Six days into my trip to Canada, my father Arnis died. Sad as it was, I consider myself fortunate to have been with him for his last few days. If this had happened while I was in China, there was no way I could have been there with him. As it was, Dad died with all his children and his wife at his side. He was also able to see his daughter-in-law Jenny and his grandson Tony before he passed away
Dad was able to hear Tony call him Grandpa.
Dad told me a story, a few days before he died, of a time when we were in Germany (1964-67) when I was being carried on his shoulders and became entangled in some overhead obstacle -- tree branches. Dad told me he couldn't figure out right away what I was complaining about and kept waling. I told him of a similar episode when I was carrying Tony on my shoulders in Wuxi and walked him into a overhead wire.
Sadly, Dad didn't quite make it to his 80th birthday which would have been in July and to his 50th Wedding anniversary which would have in August.
I wish to thank all those who have sent me and my mother condolences. It is very much appreciated. Thanks to my blog, I have received condolences from some far flung places on this planet.
This trip to Canada, only my second since 2004, has become one of deep reflection for me. Thinking of my relationship with my father and my family and this country of Canada, I am filled with regrets. So many things I wish I could have done differently, and yet I somehow have Jenny and Tony. Life seems to me to be a series of episodes over which we have some choice but not much control. I remember fleeing Brandon and Winnipeg because I didn't accomplish much of anything.
So much I didn't do for my Dad when he was alive; and so much I didn't say about him when I did a eulogy.
The first thing that struck me when I came back to Canada: a large Tim Horton's cup of coffee is the size of a Big Gulp, or at least what I remember a Big Gulp being. The second thing? People in Canada are so fat. And they are fat in ways I didn't think was possible. I saw a fat woman whose body was shaped like a diamond: She was narrow at her head and feet level but in the middle, she had easily a fifty inch waist.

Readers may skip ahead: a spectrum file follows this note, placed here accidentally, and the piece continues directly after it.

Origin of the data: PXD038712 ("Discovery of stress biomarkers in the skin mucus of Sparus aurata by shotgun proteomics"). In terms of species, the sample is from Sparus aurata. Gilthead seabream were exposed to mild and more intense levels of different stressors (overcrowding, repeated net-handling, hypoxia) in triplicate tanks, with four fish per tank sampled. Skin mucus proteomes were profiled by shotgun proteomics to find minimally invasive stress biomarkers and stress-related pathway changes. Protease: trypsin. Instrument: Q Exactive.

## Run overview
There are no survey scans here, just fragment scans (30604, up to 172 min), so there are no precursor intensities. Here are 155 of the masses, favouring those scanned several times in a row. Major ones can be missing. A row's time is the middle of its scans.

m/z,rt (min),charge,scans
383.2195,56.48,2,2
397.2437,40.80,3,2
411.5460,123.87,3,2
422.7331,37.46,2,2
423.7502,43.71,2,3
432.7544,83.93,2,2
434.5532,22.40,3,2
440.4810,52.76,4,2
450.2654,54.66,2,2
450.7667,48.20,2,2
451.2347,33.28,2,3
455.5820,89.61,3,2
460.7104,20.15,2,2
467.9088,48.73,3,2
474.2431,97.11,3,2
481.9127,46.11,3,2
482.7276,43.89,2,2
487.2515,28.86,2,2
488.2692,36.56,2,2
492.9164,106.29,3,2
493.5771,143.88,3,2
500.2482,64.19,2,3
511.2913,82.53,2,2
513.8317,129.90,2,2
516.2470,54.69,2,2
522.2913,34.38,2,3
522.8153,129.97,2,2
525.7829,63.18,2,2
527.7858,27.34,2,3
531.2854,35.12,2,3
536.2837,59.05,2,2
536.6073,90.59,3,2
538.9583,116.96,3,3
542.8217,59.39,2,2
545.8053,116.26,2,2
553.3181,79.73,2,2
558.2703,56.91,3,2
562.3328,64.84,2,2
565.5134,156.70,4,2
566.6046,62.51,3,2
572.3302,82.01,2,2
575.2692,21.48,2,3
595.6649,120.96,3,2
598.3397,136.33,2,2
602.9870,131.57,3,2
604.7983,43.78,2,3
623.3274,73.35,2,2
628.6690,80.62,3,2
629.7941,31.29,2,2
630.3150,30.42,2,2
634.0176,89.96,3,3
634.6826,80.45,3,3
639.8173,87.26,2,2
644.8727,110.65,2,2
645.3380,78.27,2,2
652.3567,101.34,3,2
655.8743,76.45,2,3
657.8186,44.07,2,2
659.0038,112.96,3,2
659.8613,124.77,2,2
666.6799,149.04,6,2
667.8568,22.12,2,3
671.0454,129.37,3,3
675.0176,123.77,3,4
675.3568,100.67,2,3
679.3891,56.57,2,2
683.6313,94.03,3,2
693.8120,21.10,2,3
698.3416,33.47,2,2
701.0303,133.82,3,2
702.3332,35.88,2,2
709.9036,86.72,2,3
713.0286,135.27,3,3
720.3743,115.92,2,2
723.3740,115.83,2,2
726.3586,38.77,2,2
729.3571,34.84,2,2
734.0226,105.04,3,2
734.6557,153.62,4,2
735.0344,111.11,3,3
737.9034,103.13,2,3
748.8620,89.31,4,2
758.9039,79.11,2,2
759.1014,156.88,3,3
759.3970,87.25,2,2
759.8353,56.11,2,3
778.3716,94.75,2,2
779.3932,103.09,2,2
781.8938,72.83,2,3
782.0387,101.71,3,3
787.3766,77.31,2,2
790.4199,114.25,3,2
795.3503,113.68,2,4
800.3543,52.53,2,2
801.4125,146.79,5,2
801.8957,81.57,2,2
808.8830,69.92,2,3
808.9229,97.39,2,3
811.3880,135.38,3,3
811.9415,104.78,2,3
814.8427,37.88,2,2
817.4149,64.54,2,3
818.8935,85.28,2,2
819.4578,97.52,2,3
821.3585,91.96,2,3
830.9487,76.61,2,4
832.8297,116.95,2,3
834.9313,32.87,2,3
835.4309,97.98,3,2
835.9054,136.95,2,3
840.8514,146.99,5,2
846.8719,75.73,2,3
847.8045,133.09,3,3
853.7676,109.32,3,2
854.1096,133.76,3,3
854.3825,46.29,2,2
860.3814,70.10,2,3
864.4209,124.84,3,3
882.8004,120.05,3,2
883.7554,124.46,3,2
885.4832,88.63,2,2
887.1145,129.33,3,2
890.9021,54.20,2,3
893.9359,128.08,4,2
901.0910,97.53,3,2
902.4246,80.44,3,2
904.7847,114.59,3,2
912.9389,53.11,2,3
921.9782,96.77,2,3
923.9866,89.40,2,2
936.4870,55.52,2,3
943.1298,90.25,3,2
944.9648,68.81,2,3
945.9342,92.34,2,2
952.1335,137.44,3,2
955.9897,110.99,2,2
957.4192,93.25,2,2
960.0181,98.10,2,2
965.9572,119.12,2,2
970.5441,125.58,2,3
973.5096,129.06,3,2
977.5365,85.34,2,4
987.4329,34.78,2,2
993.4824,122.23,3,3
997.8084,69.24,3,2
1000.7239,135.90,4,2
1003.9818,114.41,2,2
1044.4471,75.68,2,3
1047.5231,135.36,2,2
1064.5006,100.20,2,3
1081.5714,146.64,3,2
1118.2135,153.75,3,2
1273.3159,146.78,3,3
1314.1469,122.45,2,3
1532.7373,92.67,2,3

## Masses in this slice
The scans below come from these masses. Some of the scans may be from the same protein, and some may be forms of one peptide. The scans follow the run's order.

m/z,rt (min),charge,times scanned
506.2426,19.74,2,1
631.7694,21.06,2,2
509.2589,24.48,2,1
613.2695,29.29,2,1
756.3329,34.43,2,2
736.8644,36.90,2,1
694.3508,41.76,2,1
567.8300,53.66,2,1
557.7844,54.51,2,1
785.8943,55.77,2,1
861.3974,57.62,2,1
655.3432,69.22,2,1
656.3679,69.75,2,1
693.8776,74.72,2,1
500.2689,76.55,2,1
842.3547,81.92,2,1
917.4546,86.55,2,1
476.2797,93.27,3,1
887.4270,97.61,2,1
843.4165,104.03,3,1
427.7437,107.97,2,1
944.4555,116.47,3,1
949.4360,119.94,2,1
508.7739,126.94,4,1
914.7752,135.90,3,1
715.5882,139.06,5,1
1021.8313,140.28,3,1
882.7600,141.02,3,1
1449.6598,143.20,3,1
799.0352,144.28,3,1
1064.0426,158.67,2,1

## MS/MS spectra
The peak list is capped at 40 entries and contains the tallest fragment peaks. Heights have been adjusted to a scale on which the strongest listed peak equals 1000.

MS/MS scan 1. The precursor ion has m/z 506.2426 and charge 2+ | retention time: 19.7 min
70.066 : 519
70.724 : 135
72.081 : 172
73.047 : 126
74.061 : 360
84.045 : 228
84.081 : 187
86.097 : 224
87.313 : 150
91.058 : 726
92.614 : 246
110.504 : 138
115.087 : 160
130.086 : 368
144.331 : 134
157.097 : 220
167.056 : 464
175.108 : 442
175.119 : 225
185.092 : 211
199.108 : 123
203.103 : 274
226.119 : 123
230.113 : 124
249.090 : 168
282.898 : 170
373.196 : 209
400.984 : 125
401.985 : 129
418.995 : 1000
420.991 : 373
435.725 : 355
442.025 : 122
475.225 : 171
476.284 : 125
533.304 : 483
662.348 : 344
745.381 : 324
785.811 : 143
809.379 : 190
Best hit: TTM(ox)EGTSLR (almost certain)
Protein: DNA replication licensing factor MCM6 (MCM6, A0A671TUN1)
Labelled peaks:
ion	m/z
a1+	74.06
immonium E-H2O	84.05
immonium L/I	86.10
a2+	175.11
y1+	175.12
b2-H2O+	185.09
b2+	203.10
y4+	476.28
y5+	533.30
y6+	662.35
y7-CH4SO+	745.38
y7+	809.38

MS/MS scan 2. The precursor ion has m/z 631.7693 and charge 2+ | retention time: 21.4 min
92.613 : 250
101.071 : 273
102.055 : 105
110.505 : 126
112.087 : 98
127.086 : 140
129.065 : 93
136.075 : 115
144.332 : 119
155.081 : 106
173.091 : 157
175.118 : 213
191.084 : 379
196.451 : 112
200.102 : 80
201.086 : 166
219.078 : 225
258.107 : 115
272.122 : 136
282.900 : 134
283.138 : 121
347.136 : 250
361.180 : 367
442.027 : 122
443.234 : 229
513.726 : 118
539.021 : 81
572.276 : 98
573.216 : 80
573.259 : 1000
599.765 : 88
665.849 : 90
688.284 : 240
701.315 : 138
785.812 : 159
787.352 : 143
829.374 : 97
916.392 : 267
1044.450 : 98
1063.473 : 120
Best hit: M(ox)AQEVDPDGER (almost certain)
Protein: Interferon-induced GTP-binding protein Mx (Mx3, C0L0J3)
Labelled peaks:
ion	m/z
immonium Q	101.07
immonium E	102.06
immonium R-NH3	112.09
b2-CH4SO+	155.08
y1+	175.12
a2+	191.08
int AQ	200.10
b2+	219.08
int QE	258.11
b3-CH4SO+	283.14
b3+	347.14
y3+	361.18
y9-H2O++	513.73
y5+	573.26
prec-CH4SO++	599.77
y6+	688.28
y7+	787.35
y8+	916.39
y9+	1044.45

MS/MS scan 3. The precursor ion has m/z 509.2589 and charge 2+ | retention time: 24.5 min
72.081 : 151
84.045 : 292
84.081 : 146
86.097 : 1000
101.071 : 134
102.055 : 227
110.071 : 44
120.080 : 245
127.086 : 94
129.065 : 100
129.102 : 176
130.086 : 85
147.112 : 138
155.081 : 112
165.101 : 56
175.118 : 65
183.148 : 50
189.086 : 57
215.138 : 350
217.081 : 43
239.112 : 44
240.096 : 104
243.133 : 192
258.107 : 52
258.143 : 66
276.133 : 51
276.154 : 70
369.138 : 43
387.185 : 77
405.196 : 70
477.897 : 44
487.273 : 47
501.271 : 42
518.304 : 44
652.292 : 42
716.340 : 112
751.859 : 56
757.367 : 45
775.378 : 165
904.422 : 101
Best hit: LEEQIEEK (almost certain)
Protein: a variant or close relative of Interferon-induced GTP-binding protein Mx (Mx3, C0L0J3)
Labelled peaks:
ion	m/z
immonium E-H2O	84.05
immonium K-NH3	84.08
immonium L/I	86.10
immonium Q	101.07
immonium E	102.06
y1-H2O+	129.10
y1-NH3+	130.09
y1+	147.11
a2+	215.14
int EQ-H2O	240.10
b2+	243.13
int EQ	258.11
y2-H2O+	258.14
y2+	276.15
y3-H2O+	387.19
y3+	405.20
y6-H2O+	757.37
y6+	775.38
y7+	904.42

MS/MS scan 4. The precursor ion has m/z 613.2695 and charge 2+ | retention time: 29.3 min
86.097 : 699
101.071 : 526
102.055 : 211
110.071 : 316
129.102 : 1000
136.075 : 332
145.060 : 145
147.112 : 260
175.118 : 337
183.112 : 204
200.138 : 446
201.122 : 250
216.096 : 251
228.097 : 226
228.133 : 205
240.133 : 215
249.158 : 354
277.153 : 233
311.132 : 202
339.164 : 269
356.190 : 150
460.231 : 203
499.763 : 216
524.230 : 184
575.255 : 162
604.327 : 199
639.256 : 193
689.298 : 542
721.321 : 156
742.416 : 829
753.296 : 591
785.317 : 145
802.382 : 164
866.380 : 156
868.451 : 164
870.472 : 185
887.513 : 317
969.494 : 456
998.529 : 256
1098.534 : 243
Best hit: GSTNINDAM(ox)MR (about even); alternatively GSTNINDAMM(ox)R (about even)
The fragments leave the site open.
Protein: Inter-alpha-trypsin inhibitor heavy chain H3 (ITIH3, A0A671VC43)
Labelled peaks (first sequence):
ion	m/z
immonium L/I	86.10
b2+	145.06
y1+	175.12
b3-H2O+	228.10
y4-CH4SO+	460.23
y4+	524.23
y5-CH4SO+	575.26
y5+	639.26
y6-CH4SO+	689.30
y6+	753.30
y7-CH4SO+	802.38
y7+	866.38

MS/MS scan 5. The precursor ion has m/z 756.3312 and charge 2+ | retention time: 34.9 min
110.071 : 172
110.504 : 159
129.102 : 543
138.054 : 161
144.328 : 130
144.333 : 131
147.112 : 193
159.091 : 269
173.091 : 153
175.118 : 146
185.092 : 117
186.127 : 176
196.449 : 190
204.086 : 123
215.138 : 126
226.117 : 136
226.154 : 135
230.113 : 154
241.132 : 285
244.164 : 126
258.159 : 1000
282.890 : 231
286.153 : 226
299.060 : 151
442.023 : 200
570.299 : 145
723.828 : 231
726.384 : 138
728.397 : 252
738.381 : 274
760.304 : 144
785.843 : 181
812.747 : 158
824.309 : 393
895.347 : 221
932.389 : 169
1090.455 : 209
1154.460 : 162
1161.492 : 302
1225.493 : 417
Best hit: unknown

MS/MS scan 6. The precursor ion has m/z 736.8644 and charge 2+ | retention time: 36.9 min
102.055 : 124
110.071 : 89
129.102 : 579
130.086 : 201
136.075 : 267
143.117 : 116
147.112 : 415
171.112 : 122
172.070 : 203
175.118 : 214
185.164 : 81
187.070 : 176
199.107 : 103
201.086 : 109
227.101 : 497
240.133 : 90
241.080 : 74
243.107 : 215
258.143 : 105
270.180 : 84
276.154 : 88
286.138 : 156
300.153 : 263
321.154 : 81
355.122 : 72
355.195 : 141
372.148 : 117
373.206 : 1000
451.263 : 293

Besides coming to see my Mom and Dad, I came to Canada to eat and shop. I needed shoes and I bought three pairs. I also took two pairs my father won't be using. I bought a Winnipeg Jets cap (bearing their original NHL logo – I hate the new one.) I ate Mozza Burgers from A&W and fries with gravy (not available in China) from KFC. I ate a dozen crusty rolls from Safeway in one evening. I also drank about ten bottles of Sleeman's Honey Lager. I didn't smoke a cigarette – they are too expensive.
I have spent most of my time in Canada in Brandon, Manitoba to be with my Mom.
Jenny has passed her time here by shopping. She doesn't much care for the scenery: it is too flat and there are a lot of trees. I have to admit, I share her boredom. An hour of the flatness seen from the highway between Brandon and Winnipeg can be quite the sight if you haven't seen it in a while. But only for so long. The drive between Brandon and Winnipeg must be the longest two hours one can spend on the planet if you have to do it on a regular basis.
I paid a visit to the Brandon Armories. I hadn't been there since 1987. It seemed a little smaller than I recalled but not that much smaller. I wish to thank Gordon Sims for giving me a tour of the 26 Field Regiment RCA museum in the building. If you are a military buff, I recommend going to it. The museum is compact and yet full of interesting things.
Tony has occupied himself, when not on the computer, with riding his bicycle and playing with his diggers in one of Grandma's flower beds.
The Keystone Centre, the 6,000 seat home of the Brandon Wheat Kings, has a new name thanks to Corporate sponsorship. The locals, I am told, still call it the Keystone.
I have seen Immigrants from Africa, China and India here in Brandon. The makeup of Brandon's population has changed since I left.
I am typing parts of this entry in the backyard of my Mom's house. Tony is playing in the backyard . He refuses to go outside without supervision.
A strong gust of wind forced the garage side-door to flap open. I quickly closed it. Tony was inside the garage and he started bawling – he was terrified. I opened the door and he ran out and didn't calm down for two minutes.
My cousin's husband Pat, the Irishmen, says the world is going to pot. Being a retired bank manager, he has had a field-day discussing the monstrous imbecilities of what has happened in Europe and America.
I watched a live hockey game on television for the first time in eight years. Other than the goalie for the New Jersey Devils, I don't recognize any of the players.
Everyone in Canada dresses horribly. Going through my father's photo albums, I see that people stopped dressing nicely during the 1970s. My father, when he was a young man, dressed far better casually than I did for my wedding.
The weather in Brandon has been sometimes cool (in the tens) and hot (in the thirties). (Temperatures are in Celsius in Canada.)